Macular degeneration, or Age Related Macular Degeneration (ARMD), is a disease of the macula. The macula is the functional center of the retina. The retina is the light sensitive tissue that lines the inside of our eyes.
The macula is the only part of the retina that is sensitive enough to give us 20/20 vision and to see colors well. It is that part of the retina we use when staring at something. It is that part of the retina that allows us to read and watch TV. Every other area of the retina serves us with our peripheral, or side, vision.
Types of Macular Degeneration - There are two types of ARMD; "wet" and "dry." Most cases of macular degeneration are "dry," or non-exudative. Vision slowly blurs over the years, in both eyes, but severe vision loss is less common. There is no cure or treatment for dry macular degeneration.
"Wet" macular degeneration is defined by the presence of abnormal blood vessels that develop, or grow, in between the layers of the retina. Vision loss typically is more rapid and severe than the dry counterpart. There is treatment for the "wet," or exudative, form of ARMD.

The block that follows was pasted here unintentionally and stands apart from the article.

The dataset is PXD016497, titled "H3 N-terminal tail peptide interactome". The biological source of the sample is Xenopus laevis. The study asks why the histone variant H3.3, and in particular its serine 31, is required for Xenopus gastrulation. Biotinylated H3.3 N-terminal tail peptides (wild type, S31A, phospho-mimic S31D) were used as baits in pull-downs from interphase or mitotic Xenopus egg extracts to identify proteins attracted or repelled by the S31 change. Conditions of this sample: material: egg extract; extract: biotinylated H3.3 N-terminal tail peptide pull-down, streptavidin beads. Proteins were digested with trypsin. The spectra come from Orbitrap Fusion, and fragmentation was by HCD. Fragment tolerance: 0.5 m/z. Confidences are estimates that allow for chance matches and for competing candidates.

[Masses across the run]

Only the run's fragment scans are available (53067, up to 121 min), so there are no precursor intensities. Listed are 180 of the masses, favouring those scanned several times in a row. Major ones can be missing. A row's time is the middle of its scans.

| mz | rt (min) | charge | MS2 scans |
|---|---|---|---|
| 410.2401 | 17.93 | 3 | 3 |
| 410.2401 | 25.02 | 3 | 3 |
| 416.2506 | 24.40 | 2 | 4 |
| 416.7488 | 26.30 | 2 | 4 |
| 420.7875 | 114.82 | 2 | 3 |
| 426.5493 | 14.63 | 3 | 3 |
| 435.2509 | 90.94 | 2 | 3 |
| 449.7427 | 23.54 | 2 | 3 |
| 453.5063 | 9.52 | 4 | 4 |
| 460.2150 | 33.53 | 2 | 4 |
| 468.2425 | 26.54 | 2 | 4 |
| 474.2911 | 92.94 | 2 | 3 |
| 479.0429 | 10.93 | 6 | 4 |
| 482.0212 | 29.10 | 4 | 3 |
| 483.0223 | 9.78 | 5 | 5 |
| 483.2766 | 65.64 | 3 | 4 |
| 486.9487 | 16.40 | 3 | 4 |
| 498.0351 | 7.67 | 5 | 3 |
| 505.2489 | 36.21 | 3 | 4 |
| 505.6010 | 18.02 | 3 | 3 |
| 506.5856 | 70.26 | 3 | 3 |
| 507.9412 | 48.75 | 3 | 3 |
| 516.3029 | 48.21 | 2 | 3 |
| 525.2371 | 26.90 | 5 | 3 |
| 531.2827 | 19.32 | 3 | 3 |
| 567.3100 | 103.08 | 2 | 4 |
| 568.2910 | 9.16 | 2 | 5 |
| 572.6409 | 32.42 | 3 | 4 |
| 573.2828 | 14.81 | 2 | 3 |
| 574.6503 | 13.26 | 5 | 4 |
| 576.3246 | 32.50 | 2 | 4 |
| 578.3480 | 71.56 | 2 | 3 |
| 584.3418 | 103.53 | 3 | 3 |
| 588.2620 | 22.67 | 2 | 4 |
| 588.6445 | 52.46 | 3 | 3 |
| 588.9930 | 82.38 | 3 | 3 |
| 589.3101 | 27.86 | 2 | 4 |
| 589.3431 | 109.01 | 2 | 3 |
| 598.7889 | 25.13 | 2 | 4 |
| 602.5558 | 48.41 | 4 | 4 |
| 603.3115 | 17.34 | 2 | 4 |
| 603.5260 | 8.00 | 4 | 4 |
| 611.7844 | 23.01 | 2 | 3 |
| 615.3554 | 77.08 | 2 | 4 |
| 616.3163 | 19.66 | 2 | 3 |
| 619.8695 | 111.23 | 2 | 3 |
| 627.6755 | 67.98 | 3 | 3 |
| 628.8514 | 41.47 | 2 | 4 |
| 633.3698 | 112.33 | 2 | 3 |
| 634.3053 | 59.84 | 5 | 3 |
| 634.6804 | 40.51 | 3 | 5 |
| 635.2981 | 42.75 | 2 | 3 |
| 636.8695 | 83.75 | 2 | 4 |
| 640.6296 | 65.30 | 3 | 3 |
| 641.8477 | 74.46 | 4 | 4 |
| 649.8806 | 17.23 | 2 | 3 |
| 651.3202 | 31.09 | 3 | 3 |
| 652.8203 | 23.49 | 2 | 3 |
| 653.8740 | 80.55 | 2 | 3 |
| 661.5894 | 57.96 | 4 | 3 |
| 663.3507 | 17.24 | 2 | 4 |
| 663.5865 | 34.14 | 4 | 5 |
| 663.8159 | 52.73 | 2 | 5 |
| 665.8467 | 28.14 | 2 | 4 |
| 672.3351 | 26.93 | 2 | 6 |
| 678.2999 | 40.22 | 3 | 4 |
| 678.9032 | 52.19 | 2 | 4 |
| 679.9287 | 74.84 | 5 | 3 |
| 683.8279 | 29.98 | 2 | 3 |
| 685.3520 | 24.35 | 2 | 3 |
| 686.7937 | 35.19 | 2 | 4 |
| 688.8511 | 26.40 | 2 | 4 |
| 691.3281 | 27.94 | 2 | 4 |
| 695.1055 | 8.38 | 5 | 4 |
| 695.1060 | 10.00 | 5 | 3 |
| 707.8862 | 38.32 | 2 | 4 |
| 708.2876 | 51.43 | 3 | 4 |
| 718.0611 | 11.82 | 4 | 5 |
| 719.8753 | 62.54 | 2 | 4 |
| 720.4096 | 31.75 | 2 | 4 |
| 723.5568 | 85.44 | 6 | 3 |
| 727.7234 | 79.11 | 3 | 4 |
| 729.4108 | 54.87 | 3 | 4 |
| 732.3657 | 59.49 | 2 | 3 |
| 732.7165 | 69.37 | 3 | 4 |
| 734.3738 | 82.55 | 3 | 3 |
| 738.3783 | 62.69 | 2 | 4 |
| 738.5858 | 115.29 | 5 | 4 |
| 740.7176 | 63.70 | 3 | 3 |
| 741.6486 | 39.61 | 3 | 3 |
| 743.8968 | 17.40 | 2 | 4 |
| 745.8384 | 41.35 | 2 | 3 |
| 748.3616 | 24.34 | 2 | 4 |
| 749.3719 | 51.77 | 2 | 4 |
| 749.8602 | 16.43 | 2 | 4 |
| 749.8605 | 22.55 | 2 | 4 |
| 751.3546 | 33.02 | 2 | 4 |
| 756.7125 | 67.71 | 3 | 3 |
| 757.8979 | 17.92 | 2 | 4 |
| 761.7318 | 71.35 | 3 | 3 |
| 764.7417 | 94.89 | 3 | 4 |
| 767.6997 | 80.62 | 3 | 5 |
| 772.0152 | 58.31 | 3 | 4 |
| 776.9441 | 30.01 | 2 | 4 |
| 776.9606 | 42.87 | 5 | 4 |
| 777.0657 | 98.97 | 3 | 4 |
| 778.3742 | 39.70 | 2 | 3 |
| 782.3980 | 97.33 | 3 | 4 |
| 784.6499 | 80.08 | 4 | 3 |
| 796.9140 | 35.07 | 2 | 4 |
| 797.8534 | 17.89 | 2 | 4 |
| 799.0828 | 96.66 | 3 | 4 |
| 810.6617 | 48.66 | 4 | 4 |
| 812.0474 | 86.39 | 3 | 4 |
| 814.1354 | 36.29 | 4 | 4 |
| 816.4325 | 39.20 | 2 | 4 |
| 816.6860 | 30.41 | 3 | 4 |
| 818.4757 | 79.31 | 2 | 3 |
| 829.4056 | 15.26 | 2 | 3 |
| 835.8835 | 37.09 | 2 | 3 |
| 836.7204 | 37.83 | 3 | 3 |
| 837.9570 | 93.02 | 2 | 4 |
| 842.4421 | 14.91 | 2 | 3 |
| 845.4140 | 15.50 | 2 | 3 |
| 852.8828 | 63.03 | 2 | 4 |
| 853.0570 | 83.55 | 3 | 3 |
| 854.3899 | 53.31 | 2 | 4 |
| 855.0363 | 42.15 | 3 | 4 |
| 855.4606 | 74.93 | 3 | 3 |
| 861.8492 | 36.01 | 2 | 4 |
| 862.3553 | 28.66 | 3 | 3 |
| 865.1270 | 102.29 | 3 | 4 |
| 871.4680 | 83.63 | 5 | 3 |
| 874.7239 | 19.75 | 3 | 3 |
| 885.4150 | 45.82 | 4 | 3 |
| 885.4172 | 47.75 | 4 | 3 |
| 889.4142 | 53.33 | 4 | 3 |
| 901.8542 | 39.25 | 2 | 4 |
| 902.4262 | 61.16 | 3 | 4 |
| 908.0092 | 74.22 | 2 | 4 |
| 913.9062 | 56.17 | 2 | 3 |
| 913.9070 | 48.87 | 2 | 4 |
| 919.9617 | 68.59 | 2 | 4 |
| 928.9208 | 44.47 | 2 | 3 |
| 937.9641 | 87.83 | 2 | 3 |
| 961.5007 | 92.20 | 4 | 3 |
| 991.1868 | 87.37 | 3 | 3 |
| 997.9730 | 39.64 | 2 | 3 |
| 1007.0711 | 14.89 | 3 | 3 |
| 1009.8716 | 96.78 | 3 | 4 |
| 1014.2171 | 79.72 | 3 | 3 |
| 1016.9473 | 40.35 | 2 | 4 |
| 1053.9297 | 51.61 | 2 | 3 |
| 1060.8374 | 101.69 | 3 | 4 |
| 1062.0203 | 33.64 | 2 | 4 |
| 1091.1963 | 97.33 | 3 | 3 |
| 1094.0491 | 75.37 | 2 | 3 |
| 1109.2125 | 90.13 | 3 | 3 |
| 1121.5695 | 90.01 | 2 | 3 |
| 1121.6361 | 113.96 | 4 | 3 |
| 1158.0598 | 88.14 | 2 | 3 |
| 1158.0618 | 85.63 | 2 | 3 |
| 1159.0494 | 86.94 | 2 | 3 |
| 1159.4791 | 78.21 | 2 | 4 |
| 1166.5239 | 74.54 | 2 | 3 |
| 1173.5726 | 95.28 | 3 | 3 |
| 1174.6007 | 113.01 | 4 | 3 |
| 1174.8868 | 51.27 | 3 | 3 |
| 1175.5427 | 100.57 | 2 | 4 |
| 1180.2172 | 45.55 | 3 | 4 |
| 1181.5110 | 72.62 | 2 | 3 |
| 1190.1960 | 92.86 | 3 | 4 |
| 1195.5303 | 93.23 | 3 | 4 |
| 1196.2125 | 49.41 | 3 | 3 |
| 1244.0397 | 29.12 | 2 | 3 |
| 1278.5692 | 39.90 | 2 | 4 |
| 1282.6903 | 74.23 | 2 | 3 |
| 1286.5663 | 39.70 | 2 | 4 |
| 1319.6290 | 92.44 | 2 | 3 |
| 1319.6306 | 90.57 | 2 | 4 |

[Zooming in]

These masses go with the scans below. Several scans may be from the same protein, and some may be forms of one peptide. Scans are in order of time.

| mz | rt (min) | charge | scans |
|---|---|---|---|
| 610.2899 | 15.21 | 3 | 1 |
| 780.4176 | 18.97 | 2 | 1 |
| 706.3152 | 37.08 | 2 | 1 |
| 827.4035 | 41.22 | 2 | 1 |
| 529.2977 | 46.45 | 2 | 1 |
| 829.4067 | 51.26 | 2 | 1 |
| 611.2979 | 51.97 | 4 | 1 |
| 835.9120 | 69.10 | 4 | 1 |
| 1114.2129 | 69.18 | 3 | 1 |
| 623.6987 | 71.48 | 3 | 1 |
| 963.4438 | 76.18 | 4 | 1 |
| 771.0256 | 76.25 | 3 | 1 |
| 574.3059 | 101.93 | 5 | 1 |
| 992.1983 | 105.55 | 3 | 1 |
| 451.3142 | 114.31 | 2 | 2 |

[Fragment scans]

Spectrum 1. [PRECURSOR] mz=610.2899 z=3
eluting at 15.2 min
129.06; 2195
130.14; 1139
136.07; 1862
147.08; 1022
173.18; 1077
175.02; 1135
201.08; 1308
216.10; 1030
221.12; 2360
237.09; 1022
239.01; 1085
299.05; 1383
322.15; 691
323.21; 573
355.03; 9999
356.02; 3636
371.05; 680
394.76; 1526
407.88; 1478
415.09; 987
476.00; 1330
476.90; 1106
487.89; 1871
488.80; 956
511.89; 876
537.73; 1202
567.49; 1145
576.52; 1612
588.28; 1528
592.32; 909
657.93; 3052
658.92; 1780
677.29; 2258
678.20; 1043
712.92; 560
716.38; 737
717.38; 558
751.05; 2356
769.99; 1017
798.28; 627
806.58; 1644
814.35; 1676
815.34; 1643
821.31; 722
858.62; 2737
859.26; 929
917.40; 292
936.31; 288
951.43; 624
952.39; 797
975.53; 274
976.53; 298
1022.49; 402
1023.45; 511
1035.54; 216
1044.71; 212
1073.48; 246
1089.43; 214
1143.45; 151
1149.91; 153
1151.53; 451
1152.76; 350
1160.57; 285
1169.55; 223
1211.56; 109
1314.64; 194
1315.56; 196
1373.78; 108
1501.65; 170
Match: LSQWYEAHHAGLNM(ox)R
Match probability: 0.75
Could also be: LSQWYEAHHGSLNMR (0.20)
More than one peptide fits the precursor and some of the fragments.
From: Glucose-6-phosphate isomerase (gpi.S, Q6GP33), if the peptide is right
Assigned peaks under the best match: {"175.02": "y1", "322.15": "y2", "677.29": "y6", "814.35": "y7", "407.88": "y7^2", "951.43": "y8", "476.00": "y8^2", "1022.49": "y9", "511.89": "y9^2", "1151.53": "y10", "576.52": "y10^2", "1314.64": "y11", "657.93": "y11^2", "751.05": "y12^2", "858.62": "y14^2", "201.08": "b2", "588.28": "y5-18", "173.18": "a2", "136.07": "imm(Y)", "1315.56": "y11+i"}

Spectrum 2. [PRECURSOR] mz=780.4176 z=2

Symptoms of Macular Degeneration usually include blurry vision, distortion and dark spots in the vision. The disease usually affects both eyes and can affect those above the age of 55. There is a large correlation with those of northern European ancestry. There is an association with smokers and the wet form.
Eye Injections - There is no cure for either form of the disease. While there is a treatment for the "wet" form, this should not be misconstrued as a cure. The most popular treatment for the wet form is intraocular injections of medications which block the activity of Vascular Endothelial Growth Factor (VEGF). These anti-VEGF compounds neutralize this growth factor limiting further damage to the retina and, many times, allow some improvement in vision.